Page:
Cancer chemoprevention of intestinal polyposis in ApcMin/+ mice by sulforaphane, a natural product derived from cruciferous vegetable

Rong Hu, Tin Oo Khor, Guoxiang Shen, Woo Sik Jeong, Vidya Hebbar, Chi Chen, Changjiang Xu, Bandaru Reddy, Kiran Chada, Ah Ng Tony Kong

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Sulforaphane (SFN) is an isothiocyanate that is present abundantly in widely consumed cruciferous vegetables and has a particularly high content in broccoli and cauliflower. It has been shown to be an effective inhibitor of some carcinogen-induced cancers in rodents. Here, we investigated the chemopreventive efficacy of SFN in the ApcMin/+ mouse model. ApcMin/+ mice were fed with diet supplemented with two different dose levels of SFN (300 and 600 p.p.m.) for 3 weeks. Our results clearly demonstrated that ApcMin/+ mice fed with SFN-supplemented diet developed significantly less and smaller polyps with higher apoptotic and lower proliferative indices in their small intestine, in a SFN dose-dependent manner. In addition, immunohistochemical (IHC) staining of the adenomas indicated that SFN significantly suppressed the expression of phosphorylated c-Jun N-terminal kinase (p-JNK), phosphorylated extracellular signal-regulated kinases (p-ERK) and phosphorylated-Akt (p-Akt), which were found to be highly expressed in the adenomas of ApcMin/+ mice. In contrast, expression of two important biomarkers of the Wnt signaling pathway, β-catenin and cyclin-D1 was unaffected by SFN treatment. Measurement of SFN and its metabolite SFN-GSH in the small intestine using LC-MS indicates that the concentrations between 3 and 30 nmol/g are required to prevent, or retard adenoma formation in the gastrointestinal tract of ApcMin/+ mice.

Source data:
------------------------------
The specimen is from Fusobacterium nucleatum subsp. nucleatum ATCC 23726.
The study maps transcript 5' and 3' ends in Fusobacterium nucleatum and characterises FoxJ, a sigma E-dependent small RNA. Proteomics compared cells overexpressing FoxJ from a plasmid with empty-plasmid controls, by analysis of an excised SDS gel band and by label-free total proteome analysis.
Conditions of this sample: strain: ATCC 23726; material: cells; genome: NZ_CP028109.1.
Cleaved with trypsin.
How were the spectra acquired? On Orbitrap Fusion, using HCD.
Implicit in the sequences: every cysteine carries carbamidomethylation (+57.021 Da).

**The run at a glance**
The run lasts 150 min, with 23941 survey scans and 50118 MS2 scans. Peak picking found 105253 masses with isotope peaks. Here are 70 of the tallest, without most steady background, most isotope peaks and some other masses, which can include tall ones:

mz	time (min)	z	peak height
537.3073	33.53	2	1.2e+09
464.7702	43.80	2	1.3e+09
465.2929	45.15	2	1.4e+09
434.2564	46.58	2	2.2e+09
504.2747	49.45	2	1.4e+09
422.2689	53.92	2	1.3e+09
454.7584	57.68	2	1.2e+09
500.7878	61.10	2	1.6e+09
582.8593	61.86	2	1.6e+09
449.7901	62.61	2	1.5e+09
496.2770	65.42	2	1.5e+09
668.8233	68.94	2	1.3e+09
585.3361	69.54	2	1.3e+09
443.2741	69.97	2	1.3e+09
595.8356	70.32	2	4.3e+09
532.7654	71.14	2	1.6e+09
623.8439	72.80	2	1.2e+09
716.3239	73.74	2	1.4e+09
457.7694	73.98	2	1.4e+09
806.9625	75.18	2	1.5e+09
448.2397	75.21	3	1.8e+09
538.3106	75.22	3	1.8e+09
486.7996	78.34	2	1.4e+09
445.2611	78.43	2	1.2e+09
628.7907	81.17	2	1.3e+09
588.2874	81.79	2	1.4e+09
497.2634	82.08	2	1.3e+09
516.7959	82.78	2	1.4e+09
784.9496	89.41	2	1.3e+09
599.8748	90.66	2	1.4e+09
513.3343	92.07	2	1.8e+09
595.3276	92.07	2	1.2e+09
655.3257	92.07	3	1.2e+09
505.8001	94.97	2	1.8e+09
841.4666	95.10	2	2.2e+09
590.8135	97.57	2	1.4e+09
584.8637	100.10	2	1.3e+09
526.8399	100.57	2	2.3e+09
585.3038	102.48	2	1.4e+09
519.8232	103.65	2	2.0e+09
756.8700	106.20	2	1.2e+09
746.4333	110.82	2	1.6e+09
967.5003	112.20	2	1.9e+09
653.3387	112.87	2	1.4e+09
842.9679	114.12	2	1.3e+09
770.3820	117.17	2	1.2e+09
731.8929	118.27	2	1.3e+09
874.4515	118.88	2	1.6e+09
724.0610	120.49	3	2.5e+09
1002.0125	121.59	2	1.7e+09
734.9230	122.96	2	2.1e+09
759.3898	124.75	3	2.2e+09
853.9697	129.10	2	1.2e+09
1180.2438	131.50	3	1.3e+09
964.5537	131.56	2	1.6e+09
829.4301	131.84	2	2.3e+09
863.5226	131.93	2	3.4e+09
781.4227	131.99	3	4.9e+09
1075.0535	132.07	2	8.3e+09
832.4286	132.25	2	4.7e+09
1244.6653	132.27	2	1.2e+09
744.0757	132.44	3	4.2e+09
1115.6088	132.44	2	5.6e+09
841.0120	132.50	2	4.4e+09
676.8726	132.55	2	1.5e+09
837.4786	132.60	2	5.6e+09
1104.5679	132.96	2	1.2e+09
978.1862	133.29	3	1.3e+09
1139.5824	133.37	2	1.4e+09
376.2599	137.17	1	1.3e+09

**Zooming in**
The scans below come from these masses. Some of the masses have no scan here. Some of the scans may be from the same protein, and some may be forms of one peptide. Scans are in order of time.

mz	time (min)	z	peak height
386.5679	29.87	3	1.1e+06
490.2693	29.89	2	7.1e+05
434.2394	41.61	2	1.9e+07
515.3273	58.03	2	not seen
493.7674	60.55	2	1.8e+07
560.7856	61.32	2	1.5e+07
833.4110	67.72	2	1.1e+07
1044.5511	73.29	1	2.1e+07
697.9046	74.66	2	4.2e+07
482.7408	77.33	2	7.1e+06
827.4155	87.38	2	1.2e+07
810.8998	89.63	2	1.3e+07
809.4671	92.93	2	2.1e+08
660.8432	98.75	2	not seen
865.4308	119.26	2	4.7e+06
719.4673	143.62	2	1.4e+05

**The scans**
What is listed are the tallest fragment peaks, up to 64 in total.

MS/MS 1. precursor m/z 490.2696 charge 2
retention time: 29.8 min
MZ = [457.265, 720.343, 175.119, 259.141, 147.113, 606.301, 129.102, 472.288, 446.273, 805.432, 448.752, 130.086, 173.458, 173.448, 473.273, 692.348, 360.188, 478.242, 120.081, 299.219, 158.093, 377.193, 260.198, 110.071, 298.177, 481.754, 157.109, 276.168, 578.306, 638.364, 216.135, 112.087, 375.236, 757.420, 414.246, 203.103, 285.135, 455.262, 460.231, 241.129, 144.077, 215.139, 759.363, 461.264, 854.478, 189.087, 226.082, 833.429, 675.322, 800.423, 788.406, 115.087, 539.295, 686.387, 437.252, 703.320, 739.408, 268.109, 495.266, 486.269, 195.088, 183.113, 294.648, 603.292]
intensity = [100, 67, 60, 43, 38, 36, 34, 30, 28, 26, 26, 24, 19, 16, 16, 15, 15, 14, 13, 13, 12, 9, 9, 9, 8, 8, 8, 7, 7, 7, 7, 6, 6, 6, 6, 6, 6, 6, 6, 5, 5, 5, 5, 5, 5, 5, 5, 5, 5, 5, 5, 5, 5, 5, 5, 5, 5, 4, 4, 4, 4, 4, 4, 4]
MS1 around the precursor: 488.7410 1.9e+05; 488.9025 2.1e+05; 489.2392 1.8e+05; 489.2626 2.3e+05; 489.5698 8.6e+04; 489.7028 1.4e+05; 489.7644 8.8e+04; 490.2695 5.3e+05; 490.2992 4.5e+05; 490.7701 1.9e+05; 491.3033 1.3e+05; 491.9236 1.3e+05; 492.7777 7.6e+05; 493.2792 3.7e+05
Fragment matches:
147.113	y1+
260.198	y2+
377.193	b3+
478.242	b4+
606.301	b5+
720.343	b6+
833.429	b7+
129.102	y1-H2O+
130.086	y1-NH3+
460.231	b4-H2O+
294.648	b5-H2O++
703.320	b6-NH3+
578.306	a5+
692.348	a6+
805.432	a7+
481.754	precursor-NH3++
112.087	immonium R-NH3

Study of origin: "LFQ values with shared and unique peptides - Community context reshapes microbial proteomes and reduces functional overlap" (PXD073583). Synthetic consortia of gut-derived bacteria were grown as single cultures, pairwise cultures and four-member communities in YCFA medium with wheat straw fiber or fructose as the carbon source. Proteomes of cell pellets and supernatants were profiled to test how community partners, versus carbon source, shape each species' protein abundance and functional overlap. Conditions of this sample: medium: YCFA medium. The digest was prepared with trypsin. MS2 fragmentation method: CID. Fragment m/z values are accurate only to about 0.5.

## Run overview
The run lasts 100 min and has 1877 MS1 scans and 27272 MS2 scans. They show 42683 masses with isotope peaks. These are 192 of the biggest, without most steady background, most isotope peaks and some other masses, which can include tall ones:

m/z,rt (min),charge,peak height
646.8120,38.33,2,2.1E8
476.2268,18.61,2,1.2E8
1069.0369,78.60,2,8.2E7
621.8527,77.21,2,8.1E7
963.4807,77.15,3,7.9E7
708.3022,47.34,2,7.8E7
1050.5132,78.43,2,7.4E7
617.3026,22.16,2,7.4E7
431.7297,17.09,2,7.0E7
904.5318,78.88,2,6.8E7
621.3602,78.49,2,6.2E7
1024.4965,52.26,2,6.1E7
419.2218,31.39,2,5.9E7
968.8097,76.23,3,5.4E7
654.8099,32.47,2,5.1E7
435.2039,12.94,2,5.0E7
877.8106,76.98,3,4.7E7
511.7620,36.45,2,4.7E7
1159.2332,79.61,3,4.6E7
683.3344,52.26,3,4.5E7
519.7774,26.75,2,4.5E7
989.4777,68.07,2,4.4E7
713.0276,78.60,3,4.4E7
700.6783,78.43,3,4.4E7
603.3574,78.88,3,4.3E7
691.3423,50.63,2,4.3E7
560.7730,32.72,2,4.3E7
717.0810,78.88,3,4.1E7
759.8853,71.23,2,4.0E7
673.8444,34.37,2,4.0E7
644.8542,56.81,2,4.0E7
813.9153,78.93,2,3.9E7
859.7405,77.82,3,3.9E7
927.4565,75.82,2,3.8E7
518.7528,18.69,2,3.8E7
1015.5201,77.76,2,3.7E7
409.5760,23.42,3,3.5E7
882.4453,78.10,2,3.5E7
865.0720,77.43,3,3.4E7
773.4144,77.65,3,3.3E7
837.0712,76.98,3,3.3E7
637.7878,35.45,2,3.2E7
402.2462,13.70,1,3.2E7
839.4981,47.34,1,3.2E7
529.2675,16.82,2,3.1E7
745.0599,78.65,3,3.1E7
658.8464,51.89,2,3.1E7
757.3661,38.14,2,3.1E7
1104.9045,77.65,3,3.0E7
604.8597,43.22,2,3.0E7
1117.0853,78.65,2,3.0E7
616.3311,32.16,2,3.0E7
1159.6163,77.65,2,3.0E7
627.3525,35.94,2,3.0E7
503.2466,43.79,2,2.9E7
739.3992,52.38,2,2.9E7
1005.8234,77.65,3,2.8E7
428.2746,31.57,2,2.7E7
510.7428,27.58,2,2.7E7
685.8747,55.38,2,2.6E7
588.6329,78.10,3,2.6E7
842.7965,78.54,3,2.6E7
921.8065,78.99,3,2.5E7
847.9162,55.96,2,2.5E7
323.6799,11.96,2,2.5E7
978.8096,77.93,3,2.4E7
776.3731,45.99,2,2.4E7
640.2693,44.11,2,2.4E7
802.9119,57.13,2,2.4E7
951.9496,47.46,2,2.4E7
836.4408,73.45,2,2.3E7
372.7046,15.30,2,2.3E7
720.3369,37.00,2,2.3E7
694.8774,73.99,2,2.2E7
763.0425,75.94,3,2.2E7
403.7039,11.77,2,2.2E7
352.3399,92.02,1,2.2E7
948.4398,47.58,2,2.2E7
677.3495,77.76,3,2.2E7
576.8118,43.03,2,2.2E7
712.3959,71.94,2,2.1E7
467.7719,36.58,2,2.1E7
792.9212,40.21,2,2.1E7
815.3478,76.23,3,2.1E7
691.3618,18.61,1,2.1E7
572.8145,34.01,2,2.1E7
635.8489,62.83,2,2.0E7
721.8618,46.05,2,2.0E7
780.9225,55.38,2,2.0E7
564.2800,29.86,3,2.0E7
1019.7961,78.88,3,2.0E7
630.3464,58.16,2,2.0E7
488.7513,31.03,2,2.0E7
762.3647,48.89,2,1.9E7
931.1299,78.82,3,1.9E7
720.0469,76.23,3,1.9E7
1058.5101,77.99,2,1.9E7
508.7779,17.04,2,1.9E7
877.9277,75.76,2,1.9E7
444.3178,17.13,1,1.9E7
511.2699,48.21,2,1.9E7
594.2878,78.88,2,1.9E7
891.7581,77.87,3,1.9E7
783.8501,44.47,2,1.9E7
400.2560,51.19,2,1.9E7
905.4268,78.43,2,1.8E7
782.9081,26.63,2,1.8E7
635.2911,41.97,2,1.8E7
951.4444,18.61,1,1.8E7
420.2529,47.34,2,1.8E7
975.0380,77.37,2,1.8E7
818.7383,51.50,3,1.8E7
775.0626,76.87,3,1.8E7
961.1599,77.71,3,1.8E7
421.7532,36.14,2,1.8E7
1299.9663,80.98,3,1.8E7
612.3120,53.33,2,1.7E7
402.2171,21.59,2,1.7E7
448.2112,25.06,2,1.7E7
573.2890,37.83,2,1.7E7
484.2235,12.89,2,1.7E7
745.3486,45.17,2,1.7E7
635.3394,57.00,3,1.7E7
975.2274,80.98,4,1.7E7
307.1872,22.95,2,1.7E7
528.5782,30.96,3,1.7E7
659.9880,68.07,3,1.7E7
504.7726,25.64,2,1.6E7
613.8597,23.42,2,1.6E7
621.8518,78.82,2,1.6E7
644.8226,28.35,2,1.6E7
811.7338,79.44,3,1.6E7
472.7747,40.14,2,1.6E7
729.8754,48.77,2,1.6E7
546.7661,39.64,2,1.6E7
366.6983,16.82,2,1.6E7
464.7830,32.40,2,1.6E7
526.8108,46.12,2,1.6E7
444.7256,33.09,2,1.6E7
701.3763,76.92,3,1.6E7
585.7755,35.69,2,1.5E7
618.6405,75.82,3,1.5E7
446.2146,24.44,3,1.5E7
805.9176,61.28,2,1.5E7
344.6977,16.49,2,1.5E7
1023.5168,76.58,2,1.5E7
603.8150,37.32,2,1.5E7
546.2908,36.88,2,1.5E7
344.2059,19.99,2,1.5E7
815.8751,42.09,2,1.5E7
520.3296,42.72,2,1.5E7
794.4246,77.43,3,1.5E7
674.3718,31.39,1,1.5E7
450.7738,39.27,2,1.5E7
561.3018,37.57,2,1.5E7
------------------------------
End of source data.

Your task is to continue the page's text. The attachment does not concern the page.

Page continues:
Original languageEnglish (US)
Pages (from-to)2038-2046
Number of pages9
Issue number10
StatePublished - Oct 2006

Bibliographical note

Funding Information:
We thank the members of the laboratory of Dr Kong as well as members of the Center for Prevention Research at Ernest Mario School of Pharmacy, Rutgers University for many insightful discussions. This work was supported by NIH grant RO1 CA073674.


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